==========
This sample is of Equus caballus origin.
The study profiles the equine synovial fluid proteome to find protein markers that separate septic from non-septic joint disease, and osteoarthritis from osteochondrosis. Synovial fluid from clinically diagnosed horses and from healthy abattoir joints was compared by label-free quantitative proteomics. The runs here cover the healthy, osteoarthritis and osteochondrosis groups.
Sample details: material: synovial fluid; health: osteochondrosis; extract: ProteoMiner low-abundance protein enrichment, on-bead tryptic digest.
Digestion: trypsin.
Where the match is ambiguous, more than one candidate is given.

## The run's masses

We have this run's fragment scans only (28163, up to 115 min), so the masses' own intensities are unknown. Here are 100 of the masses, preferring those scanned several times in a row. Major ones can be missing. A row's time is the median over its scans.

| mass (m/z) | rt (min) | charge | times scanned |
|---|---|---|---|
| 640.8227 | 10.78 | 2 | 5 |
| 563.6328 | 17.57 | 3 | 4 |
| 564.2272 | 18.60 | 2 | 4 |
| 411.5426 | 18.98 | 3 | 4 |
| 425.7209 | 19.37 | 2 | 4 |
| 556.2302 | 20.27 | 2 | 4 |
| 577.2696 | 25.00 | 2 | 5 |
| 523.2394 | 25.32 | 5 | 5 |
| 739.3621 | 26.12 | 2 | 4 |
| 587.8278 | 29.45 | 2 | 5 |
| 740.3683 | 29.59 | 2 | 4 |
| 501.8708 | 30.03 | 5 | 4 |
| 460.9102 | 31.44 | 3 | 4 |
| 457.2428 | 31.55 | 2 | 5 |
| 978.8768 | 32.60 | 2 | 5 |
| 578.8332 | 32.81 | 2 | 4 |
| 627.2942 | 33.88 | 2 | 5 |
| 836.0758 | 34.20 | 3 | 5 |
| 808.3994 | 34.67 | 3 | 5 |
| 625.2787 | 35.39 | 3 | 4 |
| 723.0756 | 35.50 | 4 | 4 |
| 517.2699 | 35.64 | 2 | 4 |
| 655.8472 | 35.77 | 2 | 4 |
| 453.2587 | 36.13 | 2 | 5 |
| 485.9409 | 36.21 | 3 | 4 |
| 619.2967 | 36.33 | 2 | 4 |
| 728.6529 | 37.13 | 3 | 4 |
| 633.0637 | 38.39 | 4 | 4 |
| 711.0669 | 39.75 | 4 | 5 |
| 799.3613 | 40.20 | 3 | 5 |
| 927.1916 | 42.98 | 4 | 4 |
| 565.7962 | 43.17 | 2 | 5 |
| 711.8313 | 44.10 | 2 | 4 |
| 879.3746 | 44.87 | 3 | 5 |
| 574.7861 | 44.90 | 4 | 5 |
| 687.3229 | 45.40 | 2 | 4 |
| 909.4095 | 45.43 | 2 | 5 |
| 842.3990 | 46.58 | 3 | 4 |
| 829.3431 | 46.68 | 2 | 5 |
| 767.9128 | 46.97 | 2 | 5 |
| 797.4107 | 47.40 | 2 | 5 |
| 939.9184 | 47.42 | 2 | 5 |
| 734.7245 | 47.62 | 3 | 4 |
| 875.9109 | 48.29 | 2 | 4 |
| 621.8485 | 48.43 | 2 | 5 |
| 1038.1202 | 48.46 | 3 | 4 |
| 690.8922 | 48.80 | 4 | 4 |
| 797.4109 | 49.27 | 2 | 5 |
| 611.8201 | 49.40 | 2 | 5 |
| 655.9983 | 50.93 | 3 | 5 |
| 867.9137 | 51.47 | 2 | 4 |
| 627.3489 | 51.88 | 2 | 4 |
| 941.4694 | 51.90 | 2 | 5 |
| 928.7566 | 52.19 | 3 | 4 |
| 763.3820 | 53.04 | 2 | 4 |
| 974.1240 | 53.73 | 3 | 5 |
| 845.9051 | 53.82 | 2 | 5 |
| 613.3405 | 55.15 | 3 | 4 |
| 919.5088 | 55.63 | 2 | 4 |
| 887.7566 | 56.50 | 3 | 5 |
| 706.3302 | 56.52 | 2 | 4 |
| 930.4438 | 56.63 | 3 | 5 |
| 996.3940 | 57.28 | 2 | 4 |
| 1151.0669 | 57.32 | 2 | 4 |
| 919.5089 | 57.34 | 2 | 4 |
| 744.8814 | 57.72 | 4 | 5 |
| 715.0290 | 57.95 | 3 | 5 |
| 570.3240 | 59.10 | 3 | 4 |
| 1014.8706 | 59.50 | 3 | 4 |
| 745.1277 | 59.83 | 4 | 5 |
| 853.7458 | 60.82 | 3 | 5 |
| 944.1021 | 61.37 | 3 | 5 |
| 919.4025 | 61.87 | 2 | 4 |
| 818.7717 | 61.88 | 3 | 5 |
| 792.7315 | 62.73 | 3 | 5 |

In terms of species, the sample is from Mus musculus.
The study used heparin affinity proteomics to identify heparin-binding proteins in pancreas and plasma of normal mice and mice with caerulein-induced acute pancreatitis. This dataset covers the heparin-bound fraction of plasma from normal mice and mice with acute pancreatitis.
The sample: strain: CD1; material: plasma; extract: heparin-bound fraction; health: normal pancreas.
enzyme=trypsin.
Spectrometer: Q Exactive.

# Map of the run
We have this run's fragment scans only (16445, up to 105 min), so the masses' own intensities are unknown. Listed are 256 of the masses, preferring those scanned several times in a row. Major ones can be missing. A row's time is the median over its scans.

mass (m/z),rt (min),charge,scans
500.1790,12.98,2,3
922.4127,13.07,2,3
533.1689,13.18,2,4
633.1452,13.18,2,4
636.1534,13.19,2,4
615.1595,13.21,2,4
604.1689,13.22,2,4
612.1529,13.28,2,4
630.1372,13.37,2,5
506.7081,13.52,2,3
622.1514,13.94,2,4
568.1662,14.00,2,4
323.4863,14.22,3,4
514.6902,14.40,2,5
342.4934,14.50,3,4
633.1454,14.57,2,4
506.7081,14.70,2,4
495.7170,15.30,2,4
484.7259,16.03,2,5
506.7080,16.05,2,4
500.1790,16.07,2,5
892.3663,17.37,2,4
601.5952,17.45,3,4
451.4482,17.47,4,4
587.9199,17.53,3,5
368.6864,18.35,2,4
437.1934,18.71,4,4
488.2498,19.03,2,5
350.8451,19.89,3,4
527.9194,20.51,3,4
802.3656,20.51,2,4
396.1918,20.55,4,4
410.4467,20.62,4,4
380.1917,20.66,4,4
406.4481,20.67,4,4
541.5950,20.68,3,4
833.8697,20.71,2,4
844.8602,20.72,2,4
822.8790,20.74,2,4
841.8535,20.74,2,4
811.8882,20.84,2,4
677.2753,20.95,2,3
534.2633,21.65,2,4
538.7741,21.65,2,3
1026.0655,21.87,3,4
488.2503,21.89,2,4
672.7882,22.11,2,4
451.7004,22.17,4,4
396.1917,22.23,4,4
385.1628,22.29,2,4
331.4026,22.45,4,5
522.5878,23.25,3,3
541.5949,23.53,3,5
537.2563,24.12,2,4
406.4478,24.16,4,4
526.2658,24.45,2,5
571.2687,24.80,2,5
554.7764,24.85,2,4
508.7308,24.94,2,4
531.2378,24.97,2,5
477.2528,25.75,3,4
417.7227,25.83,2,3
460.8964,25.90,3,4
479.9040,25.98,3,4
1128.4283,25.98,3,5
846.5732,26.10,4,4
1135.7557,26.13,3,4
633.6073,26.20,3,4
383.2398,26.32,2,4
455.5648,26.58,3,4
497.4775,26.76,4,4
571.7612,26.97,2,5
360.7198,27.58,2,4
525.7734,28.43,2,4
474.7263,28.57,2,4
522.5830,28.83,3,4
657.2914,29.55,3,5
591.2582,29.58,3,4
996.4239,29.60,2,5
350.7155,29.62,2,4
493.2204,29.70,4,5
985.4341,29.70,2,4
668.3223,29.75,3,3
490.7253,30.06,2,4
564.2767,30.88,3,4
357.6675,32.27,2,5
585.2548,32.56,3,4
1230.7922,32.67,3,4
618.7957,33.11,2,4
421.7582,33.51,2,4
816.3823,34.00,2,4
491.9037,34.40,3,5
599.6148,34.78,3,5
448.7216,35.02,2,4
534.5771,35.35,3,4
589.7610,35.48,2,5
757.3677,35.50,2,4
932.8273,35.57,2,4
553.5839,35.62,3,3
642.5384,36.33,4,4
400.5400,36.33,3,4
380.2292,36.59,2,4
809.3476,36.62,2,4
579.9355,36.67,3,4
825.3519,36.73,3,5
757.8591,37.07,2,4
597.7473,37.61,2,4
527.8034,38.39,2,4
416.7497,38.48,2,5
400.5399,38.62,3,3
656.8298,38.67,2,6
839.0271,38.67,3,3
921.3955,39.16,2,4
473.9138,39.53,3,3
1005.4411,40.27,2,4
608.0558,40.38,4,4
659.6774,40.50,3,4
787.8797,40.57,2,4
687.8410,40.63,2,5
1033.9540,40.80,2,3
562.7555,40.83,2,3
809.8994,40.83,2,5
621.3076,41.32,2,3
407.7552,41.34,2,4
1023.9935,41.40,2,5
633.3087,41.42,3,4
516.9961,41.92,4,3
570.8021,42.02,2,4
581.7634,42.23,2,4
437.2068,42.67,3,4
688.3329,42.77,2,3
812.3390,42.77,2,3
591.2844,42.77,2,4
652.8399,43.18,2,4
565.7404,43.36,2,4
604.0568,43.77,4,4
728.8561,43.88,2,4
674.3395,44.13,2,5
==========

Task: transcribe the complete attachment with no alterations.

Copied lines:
This sample is of Equus caballus origin.
The study profiles the equine synovial fluid proteome to find protein markers that separate septic from non-septic joint disease, and osteoarthritis from osteochondrosis. Synovial fluid from clinically diagnosed horses and from healthy abattoir joints was compared by label-free quantitative proteomics. The runs here cover the healthy, osteoarthritis and osteochondrosis groups.
Sample details: material: synovial fluid; health: osteochondrosis; extract: ProteoMiner low-abundance protein enrichment, on-bead tryptic digest.
Digestion: trypsin.
Where the match is ambiguous, more than one candidate is given.

## The run's masses

We have this run's fragment scans only (28163, up to 115 min), so the masses' own intensities are unknown. Here are 100 of the masses, preferring those scanned several times in a row. Major ones can be missing. A row's time is the median over its scans.

| mass (m/z) | rt (min) | charge | times scanned |
|---|---|---|---|
| 640.8227 | 10.78 | 2 | 5 |
| 563.6328 | 17.57 | 3 | 4 |
| 564.2272 | 18.60 | 2 | 4 |
| 411.5426 | 18.98 | 3 | 4 |
| 425.7209 | 19.37 | 2 | 4 |
| 556.2302 | 20.27 | 2 | 4 |
| 577.2696 | 25.00 | 2 | 5 |
| 523.2394 | 25.32 | 5 | 5 |
| 739.3621 | 26.12 | 2 | 4 |
| 587.8278 | 29.45 | 2 | 5 |
| 740.3683 | 29.59 | 2 | 4 |
| 501.8708 | 30.03 | 5 | 4 |
| 460.9102 | 31.44 | 3 | 4 |
| 457.2428 | 31.55 | 2 | 5 |
| 978.8768 | 32.60 | 2 | 5 |
| 578.8332 | 32.81 | 2 | 4 |
| 627.2942 | 33.88 | 2 | 5 |
| 836.0758 | 34.20 | 3 | 5 |
| 808.3994 | 34.67 | 3 | 5 |
| 625.2787 | 35.39 | 3 | 4 |
| 723.0756 | 35.50 | 4 | 4 |
| 517.2699 | 35.64 | 2 | 4 |
| 655.8472 | 35.77 | 2 | 4 |
| 453.2587 | 36.13 | 2 | 5 |
| 485.9409 | 36.21 | 3 | 4 |
| 619.2967 | 36.33 | 2 | 4 |
| 728.6529 | 37.13 | 3 | 4 |
| 633.0637 | 38.39 | 4 | 4 |
| 711.0669 | 39.75 | 4 | 5 |
| 799.3613 | 40.20 | 3 | 5 |
| 927.1916 | 42.98 | 4 | 4 |
| 565.7962 | 43.17 | 2 | 5 |
| 711.8313 | 44.10 | 2 | 4 |
| 879.3746 | 44.87 | 3 | 5 |
| 574.7861 | 44.90 | 4 | 5 |
| 687.3229 | 45.40 | 2 | 4 |
| 909.4095 | 45.43 | 2 | 5 |
| 842.3990 | 46.58 | 3 | 4 |
| 829.3431 | 46.68 | 2 | 5 |
| 767.9128 | 46.97 | 2 | 5 |
| 797.4107 | 47.40 | 2 | 5 |
| 939.9184 | 47.42 | 2 | 5 |
| 734.7245 | 47.62 | 3 | 4 |
| 875.9109 | 48.29 | 2 | 4 |
| 621.8485 | 48.43 | 2 | 5 |
| 1038.1202 | 48.46 | 3 | 4 |
| 690.8922 | 48.80 | 4 | 4 |
| 797.4109 | 49.27 | 2 | 5 |
| 611.8201 | 49.40 | 2 | 5 |
| 655.9983 | 50.93 | 3 | 5 |
| 867.9137 | 51.47 | 2 | 4 |
| 627.3489 | 51.88 | 2 | 4 |
| 941.4694 | 51.90 | 2 | 5 |
| 928.7566 | 52.19 | 3 | 4 |
| 763.3820 | 53.04 | 2 | 4 |
| 974.1240 | 53.73 | 3 | 5 |
| 845.9051 | 53.82 | 2 | 5 |
| 613.3405 | 55.15 | 3 | 4 |
| 919.5088 | 55.63 | 2 | 4 |
| 887.7566 | 56.50 | 3 | 5 |
| 706.3302 | 56.52 | 2 | 4 |
| 930.4438 | 56.63 | 3 | 5 |
| 996.3940 | 57.28 | 2 | 4 |
| 1151.0669 | 57.32 | 2 | 4 |
| 919.5089 | 57.34 | 2 | 4 |
| 744.8814 | 57.72 | 4 | 5 |
| 715.0290 | 57.95 | 3 | 5 |
| 570.3240 | 59.10 | 3 | 4 |
| 1014.8706 | 59.50 | 3 | 4 |
| 745.1277 | 59.83 | 4 | 5 |
| 853.7458 | 60.82 | 3 | 5 |
| 944.1021 | 61.37 | 3 | 5 |
| 919.4025 | 61.87 | 2 | 4 |
| 818.7717 | 61.88 | 3 | 5 |
| 792.7315 | 62.73 | 3 | 5 |

In terms of species, the sample is from Mus musculus.
The study used heparin affinity proteomics to identify heparin-binding proteins in pancreas and plasma of normal mice and mice with caerulein-induced acute pancreatitis. This dataset covers the heparin-bound fraction of plasma from normal mice and mice with acute pancreatitis.
The sample: strain: CD1; material: plasma; extract: heparin-bound fraction; health: normal pancreas.
enzyme=trypsin.
Spectrometer: Q Exactive.

# Map of the run
We have this run's fragment scans only (16445, up to 105 min), so the masses' own intensities are unknown. Listed are 256 of the masses, preferring those scanned several times in a row. Major ones can be missing. A row's time is the median over its scans.

mass (m/z),rt (min),charge,scans
500.1790,12.98,2,3
922.4127,13.07,2,3
533.1689,13.18,2,4
633.1452,13.18,2,4
636.1534,13.19,2,4
615.1595,13.21,2,4
604.1689,13.22,2,4
612.1529,13.28,2,4
630.1372,13.37,2,5
506.7081,13.52,2,3
622.1514,13.94,2,4
568.1662,14.00,2,4
323.4863,14.22,3,4
514.6902,14.40,2,5
342.4934,14.50,3,4
633.1454,14.57,2,4
506.7081,14.70,2,4
495.7170,15.30,2,4
484.7259,16.03,2,5
506.7080,16.05,2,4
500.1790,16.07,2,5
892.3663,17.37,2,4
601.5952,17.45,3,4
451.4482,17.47,4,4
587.9199,17.53,3,5
368.6864,18.35,2,4
437.1934,18.71,4,4
488.2498,19.03,2,5
350.8451,19.89,3,4
527.9194,20.51,3,4
802.3656,20.51,2,4
396.1918,20.55,4,4
410.4467,20.62,4,4
380.1917,20.66,4,4
406.4481,20.67,4,4
541.5950,20.68,3,4
833.8697,20.71,2,4
844.8602,20.72,2,4
822.8790,20.74,2,4
841.8535,20.74,2,4
811.8882,20.84,2,4
677.2753,20.95,2,3
534.2633,21.65,2,4
538.7741,21.65,2,3
1026.0655,21.87,3,4
488.2503,21.89,2,4
672.7882,22.11,2,4
451.7004,22.17,4,4
396.1917,22.23,4,4
385.1628,22.29,2,4
331.4026,22.45,4,5
522.5878,23.25,3,3
541.5949,23.53,3,5
537.2563,24.12,2,4
406.4478,24.16,4,4
526.2658,24.45,2,5
571.2687,24.80,2,5
554.7764,24.85,2,4
508.7308,24.94,2,4
531.2378,24.97,2,5
477.2528,25.75,3,4
417.7227,25.83,2,3
460.8964,25.90,3,4
479.9040,25.98,3,4
1128.4283,25.98,3,5
846.5732,26.10,4,4
1135.7557,26.13,3,4
633.6073,26.20,3,4
383.2398,26.32,2,4
455.5648,26.58,3,4
497.4775,26.76,4,4
571.7612,26.97,2,5
360.7198,27.58,2,4
525.7734,28.43,2,4
474.7263,28.57,2,4
522.5830,28.83,3,4
657.2914,29.55,3,5
591.2582,29.58,3,4
996.4239,29.60,2,5
350.7155,29.62,2,4
493.2204,29.70,4,5
985.4341,29.70,2,4
668.3223,29.75,3,3
490.7253,30.06,2,4
564.2767,30.88,3,4
357.6675,32.27,2,5
585.2548,32.56,3,4
1230.7922,32.67,3,4
618.7957,33.11,2,4
421.7582,33.51,2,4
816.3823,34.00,2,4
491.9037,34.40,3,5
599.6148,34.78,3,5
448.7216,35.02,2,4
534.5771,35.35,3,4
589.7610,35.48,2,5
757.3677,35.50,2,4
932.8273,35.57,2,4
553.5839,35.62,3,3
642.5384,36.33,4,4
400.5400,36.33,3,4
380.2292,36.59,2,4
809.3476,36.62,2,4
579.9355,36.67,3,4
825.3519,36.73,3,5
757.8591,37.07,2,4
597.7473,37.61,2,4
527.8034,38.39,2,4
416.7497,38.48,2,5
400.5399,38.62,3,3
656.8298,38.67,2,6
839.0271,38.67,3,3
921.3955,39.16,2,4
473.9138,39.53,3,3
1005.4411,40.27,2,4
608.0558,40.38,4,4
659.6774,40.50,3,4
787.8797,40.57,2,4
687.8410,40.63,2,5
1033.9540,40.80,2,3
562.7555,40.83,2,3
809.8994,40.83,2,5
621.3076,41.32,2,3
407.7552,41.34,2,4
1023.9935,41.40,2,5
633.3087,41.42,3,4
516.9961,41.92,4,3
570.8021,42.02,2,4
581.7634,42.23,2,4
437.2068,42.67,3,4
688.3329,42.77,2,3
812.3390,42.77,2,3
591.2844,42.77,2,4
652.8399,43.18,2,4
565.7404,43.36,2,4
604.0568,43.77,4,4
728.8561,43.88,2,4
674.3395,44.13,2,5